Sen. Dianne Feinstein (D-Calif.) spoke on the Senate floor for almost 40 minutes about a controversy between the Senate Intelligence Committee and the CIA. Here are the highlights. (Sarah Parnass/The Washington Post)

After the CIA provided a massive cache of documents in 2009 to Senate staffers investigating the agency’s detention and interrogation program, the agency realized it might have a problem.

Within those documents, agency employees feared, were details that could lead to the exposure of CIA sources, former U.S intelligence officials said. Among them were top assets who had been recruited while being held at a secret CIA facility on Guantanamo Bay called “Penny Lane,” according to one of the officials.

So great was the concern that the sources’ identity would be disclosed that the CIA withdrew some of the documents from a special facility that had been set up for members of the Senate Select Committee on Intelligence.

The episode was an early indication of just how sensitive relations were between the CIA and the Senate staffers tasked with investigating one of the agency’s most controversial programs since the attacks of Sept. 11, 2001. The problems only intensified in January after the CIA notified the panel that it had again searched Senate computers in the belief that staffers had obtained documents beyond the scope of their investigation and that it had launched a security review to determine what had happened.

Sen. Dianne Feinstein (D-Calif.), the committee’s chairwoman, has denied that her staff members did anything wrong, saying they were entitled to the documents that were part of the CIA dump. The agency has referred the matter to the Justice Department.

In a speech Tuesday on the Senate floor, Feinstein said the CIA removed approximately 870 documents in early 2010 and an additional 50 several months later. Feinstein said she didn’t know why the documents were removed but added that they were taken without the knowledge of committee staffers.

It’s not clear whether the CIA documents that could have exposed sources were part of these batches. It was also unclear how an agency that prides itself on keeping secrets could have possibly supplied such information by mistake.

One former official, who like others spoke on the condition of anonymity given the sensitivity of the subject, said the effort to protect the agency’s sources began in 2009.

Two employees of the CIA’s Counterterrorism Center and a lawyer were assigned to scrub the documents for sensitive sources, including the asset who agreed to work for the CIA after his capture and transfer to Guantanamo, the official said.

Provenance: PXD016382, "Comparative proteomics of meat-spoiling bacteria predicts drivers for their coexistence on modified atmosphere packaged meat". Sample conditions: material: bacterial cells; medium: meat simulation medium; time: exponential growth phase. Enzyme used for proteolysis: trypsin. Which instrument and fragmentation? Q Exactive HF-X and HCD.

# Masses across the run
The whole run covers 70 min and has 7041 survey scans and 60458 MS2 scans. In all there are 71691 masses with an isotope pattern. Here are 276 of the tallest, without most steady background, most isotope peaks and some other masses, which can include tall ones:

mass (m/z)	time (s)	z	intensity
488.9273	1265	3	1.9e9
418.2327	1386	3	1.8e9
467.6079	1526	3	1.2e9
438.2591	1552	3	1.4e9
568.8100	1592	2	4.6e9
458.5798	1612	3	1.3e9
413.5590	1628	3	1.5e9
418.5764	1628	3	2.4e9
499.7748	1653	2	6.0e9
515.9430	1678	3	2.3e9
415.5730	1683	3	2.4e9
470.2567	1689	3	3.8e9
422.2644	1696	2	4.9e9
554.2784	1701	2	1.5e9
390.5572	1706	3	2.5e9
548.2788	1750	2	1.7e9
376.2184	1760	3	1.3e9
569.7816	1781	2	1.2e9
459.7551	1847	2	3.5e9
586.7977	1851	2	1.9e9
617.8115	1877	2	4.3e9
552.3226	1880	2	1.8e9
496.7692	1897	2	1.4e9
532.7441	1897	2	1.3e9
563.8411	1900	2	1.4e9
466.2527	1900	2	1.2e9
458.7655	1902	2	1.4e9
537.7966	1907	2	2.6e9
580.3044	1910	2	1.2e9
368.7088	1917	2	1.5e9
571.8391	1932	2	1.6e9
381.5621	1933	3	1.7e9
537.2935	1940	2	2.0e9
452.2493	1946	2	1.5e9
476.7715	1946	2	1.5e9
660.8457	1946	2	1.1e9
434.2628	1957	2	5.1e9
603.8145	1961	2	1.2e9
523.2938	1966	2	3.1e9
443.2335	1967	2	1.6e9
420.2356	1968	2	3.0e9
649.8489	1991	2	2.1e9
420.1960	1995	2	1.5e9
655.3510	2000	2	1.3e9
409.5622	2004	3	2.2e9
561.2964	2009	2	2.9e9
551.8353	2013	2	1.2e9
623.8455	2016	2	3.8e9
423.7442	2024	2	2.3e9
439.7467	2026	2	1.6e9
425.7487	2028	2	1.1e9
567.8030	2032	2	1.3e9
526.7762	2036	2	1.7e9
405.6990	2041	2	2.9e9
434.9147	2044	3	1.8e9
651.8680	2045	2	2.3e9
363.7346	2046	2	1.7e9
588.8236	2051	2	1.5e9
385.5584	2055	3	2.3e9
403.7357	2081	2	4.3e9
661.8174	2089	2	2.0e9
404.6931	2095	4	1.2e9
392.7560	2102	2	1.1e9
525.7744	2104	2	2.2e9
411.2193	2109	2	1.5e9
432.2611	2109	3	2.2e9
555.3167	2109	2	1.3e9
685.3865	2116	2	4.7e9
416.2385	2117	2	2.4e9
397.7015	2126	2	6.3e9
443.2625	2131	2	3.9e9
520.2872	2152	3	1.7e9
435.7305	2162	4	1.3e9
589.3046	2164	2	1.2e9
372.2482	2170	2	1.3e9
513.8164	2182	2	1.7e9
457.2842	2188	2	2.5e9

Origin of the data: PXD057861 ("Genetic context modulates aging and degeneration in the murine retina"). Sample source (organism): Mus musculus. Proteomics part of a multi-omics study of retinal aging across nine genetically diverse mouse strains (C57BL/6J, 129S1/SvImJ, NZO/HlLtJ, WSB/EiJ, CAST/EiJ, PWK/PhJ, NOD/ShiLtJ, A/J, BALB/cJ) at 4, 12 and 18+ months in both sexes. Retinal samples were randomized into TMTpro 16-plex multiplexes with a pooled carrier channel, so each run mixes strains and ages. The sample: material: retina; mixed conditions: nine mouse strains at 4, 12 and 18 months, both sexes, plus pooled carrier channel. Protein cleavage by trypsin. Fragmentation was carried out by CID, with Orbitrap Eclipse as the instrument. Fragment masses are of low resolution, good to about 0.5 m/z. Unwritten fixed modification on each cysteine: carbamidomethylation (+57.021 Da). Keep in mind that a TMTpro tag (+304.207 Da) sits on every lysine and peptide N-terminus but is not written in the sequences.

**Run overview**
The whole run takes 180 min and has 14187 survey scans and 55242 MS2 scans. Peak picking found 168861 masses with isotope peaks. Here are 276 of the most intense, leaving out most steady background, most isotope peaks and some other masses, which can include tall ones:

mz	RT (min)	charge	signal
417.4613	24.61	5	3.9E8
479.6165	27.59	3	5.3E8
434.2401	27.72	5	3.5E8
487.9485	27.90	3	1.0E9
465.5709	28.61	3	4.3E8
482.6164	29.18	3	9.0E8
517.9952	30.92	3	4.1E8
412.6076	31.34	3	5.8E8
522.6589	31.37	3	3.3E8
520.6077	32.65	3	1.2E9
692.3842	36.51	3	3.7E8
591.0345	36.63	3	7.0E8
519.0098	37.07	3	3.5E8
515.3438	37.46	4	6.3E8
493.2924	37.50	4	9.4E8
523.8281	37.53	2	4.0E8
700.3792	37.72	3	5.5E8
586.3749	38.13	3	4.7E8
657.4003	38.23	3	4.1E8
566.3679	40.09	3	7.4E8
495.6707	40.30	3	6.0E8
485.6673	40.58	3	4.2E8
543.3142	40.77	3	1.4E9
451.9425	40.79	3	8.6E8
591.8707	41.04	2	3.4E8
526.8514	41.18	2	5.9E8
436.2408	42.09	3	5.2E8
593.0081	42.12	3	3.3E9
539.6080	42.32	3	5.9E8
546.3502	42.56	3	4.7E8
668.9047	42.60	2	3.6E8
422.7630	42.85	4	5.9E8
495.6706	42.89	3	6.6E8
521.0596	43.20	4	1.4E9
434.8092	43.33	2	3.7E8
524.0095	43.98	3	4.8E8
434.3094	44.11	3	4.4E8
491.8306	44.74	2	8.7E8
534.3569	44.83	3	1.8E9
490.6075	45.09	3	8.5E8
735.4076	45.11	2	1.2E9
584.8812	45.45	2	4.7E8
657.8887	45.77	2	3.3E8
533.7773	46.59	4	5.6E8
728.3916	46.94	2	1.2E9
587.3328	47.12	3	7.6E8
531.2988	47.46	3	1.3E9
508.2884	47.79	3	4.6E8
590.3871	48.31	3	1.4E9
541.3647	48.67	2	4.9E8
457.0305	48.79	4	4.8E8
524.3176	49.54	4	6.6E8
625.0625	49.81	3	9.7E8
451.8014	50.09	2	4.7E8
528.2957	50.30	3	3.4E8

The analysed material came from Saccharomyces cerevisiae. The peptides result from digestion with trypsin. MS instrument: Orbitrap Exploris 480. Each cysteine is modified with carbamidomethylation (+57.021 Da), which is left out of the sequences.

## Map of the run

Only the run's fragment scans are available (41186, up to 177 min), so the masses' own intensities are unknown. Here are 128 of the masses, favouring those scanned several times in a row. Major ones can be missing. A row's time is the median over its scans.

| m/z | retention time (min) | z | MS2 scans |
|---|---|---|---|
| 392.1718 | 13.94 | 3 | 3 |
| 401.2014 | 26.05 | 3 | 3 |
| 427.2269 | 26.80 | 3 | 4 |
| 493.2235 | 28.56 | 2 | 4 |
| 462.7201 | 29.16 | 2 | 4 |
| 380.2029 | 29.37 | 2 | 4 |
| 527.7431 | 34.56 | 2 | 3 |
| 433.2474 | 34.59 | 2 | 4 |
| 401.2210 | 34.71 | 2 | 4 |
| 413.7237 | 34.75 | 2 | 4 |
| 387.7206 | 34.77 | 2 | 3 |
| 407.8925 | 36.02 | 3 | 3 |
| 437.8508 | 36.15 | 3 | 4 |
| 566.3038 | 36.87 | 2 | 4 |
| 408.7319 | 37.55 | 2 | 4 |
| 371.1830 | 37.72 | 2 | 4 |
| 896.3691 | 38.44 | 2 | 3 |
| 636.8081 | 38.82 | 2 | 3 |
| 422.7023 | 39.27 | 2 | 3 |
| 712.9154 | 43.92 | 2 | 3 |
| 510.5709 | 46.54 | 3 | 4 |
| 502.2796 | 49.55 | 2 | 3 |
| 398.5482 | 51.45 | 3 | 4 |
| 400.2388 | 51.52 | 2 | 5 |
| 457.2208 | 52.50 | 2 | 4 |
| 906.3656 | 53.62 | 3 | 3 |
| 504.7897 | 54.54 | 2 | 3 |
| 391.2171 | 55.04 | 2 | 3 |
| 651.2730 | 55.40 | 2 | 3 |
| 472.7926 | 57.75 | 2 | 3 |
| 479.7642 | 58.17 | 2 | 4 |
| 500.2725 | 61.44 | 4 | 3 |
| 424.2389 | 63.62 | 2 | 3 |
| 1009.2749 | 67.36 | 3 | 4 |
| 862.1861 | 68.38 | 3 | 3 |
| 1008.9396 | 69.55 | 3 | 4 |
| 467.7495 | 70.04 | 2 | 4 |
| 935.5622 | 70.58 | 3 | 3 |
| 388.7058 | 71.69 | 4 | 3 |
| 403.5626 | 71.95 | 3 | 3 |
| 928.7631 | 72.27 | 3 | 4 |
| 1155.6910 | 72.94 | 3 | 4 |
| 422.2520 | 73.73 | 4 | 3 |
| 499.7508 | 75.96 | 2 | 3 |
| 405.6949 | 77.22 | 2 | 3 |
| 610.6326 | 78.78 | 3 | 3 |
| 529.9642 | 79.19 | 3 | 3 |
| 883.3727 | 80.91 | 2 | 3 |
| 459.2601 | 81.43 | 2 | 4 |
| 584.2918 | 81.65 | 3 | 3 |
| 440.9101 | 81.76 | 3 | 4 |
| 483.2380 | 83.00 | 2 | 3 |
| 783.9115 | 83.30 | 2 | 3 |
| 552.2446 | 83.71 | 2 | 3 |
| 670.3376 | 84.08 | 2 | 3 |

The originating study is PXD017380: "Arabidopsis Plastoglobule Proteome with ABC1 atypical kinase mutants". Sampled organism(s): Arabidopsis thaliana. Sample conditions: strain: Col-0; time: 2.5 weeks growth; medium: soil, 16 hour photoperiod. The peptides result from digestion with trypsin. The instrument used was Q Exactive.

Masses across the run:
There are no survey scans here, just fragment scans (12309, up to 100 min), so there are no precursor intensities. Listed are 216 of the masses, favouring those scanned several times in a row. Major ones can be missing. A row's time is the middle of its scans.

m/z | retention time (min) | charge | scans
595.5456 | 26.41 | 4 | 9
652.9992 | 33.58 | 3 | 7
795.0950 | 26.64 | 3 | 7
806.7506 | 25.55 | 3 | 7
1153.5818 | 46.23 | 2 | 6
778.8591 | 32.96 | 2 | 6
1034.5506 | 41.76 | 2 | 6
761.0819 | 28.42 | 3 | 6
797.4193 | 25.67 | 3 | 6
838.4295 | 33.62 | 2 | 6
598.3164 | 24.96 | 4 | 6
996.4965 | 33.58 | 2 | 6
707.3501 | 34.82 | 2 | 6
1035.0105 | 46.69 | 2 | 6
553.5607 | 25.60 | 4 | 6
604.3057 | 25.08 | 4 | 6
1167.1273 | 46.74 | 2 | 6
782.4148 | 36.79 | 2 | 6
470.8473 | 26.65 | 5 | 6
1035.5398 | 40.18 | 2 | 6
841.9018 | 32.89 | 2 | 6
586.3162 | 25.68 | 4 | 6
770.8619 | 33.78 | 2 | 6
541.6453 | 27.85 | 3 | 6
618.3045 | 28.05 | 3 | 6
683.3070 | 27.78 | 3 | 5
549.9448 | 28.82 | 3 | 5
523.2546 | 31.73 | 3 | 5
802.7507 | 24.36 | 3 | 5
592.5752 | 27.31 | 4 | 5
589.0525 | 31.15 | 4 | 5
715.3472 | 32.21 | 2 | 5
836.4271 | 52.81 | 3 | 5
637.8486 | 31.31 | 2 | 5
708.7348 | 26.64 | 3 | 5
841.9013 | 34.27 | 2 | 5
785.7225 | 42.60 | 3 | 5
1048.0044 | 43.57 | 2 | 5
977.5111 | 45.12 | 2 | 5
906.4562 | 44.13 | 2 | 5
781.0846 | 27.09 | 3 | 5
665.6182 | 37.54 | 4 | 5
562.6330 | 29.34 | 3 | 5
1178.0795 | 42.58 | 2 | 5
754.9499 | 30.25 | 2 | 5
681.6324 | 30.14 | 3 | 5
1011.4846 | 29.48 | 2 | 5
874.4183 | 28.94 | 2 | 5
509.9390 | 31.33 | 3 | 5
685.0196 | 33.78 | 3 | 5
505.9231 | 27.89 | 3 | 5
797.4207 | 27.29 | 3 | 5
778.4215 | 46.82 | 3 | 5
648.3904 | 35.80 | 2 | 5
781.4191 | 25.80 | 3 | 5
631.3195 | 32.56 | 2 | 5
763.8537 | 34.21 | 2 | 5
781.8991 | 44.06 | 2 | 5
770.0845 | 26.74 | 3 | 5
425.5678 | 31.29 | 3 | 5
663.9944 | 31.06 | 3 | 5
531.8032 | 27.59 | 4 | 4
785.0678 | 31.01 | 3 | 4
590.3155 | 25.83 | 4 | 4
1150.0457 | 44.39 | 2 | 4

The assets went through a recruitment program at Guantanamo that began in early 2003 and ended several years later. Some of those who took part in the program have provided key information to the CIA, helping the agency kill a number of top terrorists.

Although technically not part of the CIA’s rendition, interrogation and detention program, Penny Lane was overseen by the Counterterrorism Center. The spies are among the center’s most valuable assets.

As part of the investigation into the CIA’s interrogation program, the agency gave the Senate access to more than 6 million documents. The investigation has cost roughly $50 million.

The feud between the CIA and the Senate panel has threatened to derail the relationship between the agency and Feinstein, one of the CIA’s staunch defenders on Capitol Hill.

Some of her ire has been directed at Robert Eatinger, the CIA’s acting general counsel, who made the criminal referral to the Justice Department.

Eatinger was also deeply involved in legal issues surrounding the interrogation program and is mentioned by name at least 1,600 times in the committee’s report, according to Feinstein.

On Thursday, in a nearly unanimous vote, the Senate confirmed Caroline Diane Krass as CIA general counsel, replacing Eatinger.

Krass’s nomination had been held up in part by lawmakers angered by the dispute between the CIA and the Intelligence Committee.

During her confirmation hearing in December, Sen. Mark Udall (D-Colo.) pushed for a statement from President Obama indicating support for declassifying the committee’s 6,300-page interrogation report. Obama did so Wednesday, apparently clearing the way for Thursday’s vote to confirm Krass.